What are they teaching the kids in art school these days? Two Berlin University of the Arts students are crowd-sourcing the final outcome of a grisly sculpture turned performance piece called “Die Guillotine,” which involves the potential sacrifice of a live sheep. For the work, Iman Rezai and Rouven Materne have created a guillotine, daubed it in neon colors that might be found in a children’s TV show, and filmed a YouTube video in which they threatened to use the decapitation machine on the helpless animal — unless, that is, the public chooses to save the animal in their online vote.
"The guillotine is the most compact reflection of our society," Materne says in the German-only video, which documents the creation of the 12-foot-high execution device, the procuring of the 90-pound blade, and a demonstration of its potential with the innocent sheep waiting close by. The duo’s minimalist Web site hosts a looped video of the artists testing and guillotine and asks a simple question: “Should this sheep be killed?” The online poll has 140,000 respondents answering yes and 255,000 no. Voters have the next 22 days to decide if the blade falls.
The macabre and deliberately provocative work is a “criticism of current morality,” according to Materne — but it looks more like an art-school prank pushed far past the threshold of good taste. In response, the Berlin University of the Arts has distanced themselves from the stunt. A university spokeswoman said the two artists had assured the school that their guillotine project was intended as an “artistic provocation” and that they had no plans to kill the animal, according to the Toronto Sun.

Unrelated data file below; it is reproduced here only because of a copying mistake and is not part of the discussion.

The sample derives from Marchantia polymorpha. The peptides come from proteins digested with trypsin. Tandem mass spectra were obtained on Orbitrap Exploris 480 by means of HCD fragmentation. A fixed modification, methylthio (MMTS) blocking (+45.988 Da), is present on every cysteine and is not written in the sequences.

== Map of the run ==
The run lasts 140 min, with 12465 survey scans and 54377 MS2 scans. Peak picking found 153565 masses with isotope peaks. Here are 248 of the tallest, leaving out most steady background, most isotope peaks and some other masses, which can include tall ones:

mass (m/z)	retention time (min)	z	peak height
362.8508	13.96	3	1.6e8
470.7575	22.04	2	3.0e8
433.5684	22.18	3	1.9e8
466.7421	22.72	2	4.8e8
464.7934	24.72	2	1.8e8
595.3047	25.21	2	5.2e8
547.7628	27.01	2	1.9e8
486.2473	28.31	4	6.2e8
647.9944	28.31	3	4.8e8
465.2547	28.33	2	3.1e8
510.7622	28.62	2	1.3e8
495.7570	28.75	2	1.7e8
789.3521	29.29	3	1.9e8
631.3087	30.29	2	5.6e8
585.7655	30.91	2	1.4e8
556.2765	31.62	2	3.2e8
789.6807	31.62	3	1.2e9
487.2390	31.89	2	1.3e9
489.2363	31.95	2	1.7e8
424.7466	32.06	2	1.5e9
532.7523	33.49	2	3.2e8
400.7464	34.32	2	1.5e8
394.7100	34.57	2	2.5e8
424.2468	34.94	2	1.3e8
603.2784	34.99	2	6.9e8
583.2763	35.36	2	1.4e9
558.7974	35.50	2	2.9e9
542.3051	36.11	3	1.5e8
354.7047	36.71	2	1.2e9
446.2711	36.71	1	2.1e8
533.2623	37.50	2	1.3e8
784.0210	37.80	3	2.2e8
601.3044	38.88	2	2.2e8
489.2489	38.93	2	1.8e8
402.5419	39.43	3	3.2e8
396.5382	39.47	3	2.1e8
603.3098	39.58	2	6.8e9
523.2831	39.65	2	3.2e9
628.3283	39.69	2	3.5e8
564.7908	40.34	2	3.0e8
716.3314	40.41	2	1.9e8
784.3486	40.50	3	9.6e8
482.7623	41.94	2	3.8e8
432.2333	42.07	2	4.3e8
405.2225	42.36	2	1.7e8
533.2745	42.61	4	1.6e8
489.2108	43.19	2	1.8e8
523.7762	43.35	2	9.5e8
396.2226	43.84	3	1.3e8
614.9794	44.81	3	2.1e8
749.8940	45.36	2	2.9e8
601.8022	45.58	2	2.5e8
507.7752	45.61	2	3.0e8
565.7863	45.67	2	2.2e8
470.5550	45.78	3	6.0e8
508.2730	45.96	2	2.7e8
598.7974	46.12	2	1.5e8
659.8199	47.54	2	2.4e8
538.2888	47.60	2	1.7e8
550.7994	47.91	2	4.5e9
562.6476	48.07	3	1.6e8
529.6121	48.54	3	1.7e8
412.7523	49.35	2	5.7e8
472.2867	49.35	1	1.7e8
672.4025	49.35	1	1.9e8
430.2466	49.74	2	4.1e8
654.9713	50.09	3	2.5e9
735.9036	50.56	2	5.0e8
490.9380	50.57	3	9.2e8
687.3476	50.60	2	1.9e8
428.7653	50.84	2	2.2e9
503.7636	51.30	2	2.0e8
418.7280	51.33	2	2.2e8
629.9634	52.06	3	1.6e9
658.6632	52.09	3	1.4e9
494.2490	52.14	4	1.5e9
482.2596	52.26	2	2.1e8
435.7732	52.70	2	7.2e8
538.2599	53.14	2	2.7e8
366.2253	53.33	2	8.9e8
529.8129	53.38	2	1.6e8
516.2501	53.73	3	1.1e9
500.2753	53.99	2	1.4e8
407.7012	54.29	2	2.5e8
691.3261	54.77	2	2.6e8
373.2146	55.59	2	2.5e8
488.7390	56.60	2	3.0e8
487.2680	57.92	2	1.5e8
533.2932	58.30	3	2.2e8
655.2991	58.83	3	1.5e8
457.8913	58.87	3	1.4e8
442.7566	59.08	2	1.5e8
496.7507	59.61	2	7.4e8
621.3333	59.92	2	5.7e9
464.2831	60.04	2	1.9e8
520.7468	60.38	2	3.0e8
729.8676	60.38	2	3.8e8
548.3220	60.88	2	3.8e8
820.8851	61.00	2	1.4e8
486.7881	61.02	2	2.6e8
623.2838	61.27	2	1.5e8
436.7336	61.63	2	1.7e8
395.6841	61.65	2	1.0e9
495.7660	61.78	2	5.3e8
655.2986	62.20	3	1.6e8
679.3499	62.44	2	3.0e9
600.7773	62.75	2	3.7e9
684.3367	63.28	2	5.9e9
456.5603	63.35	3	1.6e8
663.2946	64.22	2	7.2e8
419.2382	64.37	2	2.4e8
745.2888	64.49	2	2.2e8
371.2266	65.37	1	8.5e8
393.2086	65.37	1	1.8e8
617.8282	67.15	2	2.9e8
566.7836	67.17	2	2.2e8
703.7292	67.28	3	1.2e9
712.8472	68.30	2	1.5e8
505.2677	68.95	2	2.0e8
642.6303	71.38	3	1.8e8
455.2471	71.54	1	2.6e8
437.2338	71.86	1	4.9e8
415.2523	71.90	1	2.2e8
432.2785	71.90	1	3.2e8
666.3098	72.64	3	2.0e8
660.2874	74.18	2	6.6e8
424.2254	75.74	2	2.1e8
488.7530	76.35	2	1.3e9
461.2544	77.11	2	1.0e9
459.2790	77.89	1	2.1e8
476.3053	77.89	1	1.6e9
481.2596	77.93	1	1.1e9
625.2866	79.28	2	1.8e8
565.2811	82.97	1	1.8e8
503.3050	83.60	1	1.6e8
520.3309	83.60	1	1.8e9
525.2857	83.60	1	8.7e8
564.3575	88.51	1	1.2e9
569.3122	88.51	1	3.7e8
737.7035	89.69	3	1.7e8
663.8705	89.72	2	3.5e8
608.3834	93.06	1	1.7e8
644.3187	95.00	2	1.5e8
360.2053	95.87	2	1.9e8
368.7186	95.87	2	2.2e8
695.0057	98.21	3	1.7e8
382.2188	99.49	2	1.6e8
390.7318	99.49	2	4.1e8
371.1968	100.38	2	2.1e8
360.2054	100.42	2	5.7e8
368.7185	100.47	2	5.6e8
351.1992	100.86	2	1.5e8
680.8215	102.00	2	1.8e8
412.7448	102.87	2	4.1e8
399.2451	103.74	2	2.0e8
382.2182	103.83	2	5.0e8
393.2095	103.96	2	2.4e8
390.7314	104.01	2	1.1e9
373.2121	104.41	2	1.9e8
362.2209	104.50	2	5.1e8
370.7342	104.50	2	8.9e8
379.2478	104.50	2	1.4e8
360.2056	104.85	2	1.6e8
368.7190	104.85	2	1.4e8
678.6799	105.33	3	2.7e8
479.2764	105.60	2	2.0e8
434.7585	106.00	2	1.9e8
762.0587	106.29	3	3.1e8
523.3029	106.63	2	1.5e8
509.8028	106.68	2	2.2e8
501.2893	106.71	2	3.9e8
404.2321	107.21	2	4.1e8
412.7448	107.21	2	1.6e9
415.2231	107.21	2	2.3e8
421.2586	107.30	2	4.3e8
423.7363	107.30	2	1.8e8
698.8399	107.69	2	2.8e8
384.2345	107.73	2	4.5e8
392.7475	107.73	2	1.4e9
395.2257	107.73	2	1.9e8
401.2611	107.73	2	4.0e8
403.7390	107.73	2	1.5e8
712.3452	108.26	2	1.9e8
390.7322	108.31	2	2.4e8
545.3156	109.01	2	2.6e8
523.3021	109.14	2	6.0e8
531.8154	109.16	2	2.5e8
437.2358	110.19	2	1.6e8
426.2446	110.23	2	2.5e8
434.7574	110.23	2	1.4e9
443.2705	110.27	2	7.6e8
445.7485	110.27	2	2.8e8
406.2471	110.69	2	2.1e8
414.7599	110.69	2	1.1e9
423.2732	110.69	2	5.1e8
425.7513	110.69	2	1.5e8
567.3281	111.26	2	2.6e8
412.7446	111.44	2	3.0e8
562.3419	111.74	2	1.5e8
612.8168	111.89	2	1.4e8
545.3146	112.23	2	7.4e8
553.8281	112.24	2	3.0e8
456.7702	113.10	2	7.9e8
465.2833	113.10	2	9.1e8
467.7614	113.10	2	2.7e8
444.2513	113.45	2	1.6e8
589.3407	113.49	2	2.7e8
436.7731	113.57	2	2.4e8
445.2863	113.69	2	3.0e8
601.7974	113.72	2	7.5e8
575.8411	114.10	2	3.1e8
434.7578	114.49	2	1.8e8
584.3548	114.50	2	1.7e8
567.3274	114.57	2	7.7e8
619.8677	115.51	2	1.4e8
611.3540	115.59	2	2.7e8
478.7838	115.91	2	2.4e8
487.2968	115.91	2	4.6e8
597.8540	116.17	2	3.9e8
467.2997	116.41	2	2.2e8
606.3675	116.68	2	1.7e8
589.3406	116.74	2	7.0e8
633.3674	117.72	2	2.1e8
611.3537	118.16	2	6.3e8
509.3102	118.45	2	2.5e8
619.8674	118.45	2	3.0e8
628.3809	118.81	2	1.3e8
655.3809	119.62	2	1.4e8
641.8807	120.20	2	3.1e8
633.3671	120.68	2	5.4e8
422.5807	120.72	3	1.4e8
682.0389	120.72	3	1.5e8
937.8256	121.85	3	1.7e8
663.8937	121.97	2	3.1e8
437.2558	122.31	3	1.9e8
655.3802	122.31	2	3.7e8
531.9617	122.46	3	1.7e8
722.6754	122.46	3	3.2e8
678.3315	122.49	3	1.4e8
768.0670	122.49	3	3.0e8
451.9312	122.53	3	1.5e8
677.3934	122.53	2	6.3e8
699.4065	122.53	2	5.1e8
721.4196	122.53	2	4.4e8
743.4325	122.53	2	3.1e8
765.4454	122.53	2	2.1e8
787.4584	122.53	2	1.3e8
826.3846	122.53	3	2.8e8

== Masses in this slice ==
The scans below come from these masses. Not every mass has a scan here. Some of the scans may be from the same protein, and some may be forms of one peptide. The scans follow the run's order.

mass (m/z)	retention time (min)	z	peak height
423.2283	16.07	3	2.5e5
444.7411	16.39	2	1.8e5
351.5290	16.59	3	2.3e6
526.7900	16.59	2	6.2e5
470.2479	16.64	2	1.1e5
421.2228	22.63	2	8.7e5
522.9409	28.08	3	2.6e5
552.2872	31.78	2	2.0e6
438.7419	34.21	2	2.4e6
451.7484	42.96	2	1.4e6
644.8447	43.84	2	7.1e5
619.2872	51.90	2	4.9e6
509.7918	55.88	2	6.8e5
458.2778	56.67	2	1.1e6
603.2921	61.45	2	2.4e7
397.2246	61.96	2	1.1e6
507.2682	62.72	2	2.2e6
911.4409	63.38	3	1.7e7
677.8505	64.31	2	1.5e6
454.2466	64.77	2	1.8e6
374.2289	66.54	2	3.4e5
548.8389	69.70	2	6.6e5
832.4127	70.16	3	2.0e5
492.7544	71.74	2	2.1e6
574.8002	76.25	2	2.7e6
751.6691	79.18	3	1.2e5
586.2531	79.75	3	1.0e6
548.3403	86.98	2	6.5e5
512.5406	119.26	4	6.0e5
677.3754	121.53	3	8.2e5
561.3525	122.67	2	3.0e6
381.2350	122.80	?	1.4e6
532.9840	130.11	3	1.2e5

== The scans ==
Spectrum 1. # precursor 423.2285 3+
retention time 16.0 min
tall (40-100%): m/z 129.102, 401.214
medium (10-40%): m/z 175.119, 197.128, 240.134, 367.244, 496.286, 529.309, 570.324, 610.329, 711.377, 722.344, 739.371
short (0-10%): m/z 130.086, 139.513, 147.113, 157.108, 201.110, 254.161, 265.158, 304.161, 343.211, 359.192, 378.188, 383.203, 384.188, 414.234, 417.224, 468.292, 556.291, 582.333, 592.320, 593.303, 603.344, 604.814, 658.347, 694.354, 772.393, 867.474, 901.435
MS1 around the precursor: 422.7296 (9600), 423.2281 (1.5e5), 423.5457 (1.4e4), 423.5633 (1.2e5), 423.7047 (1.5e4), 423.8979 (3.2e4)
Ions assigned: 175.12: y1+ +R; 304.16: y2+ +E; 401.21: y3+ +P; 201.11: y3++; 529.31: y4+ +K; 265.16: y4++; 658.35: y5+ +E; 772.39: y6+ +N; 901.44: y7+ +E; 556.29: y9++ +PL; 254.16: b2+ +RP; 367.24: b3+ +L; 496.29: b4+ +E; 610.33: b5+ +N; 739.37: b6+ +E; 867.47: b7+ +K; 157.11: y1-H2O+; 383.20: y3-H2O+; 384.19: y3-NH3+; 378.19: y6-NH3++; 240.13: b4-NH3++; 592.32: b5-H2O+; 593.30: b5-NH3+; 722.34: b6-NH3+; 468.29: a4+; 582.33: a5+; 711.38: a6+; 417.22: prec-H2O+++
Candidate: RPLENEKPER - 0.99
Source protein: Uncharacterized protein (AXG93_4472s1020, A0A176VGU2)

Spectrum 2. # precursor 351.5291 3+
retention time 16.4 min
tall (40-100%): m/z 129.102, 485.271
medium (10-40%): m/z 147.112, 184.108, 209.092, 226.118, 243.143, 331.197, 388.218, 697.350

Recent history has seen no shortage of artworks that have gotten a rise out of the public through real or imagined acts of animal cruelty (in fact, we recently rounded up some of the finest examples), from the 2007 furor over online photos of the artist Habacuc's performance that supposedly had him starving a dog from the street in a Nicaraguan gallery, to the recent uproar caused by Kansas City artist Amber Hansen when she threatened to display and then slaughter five chickens for a community potluck. At least, however, Rezai and Materne offered their lamb more due process then artist Marco Evaristti offered the goldfish he put in blenders back in 2003, inviting the public to liquify them at will.
To see the Iman Rezai and Rouven Materne's clip promoting “Die Guillotine,” click on the video below: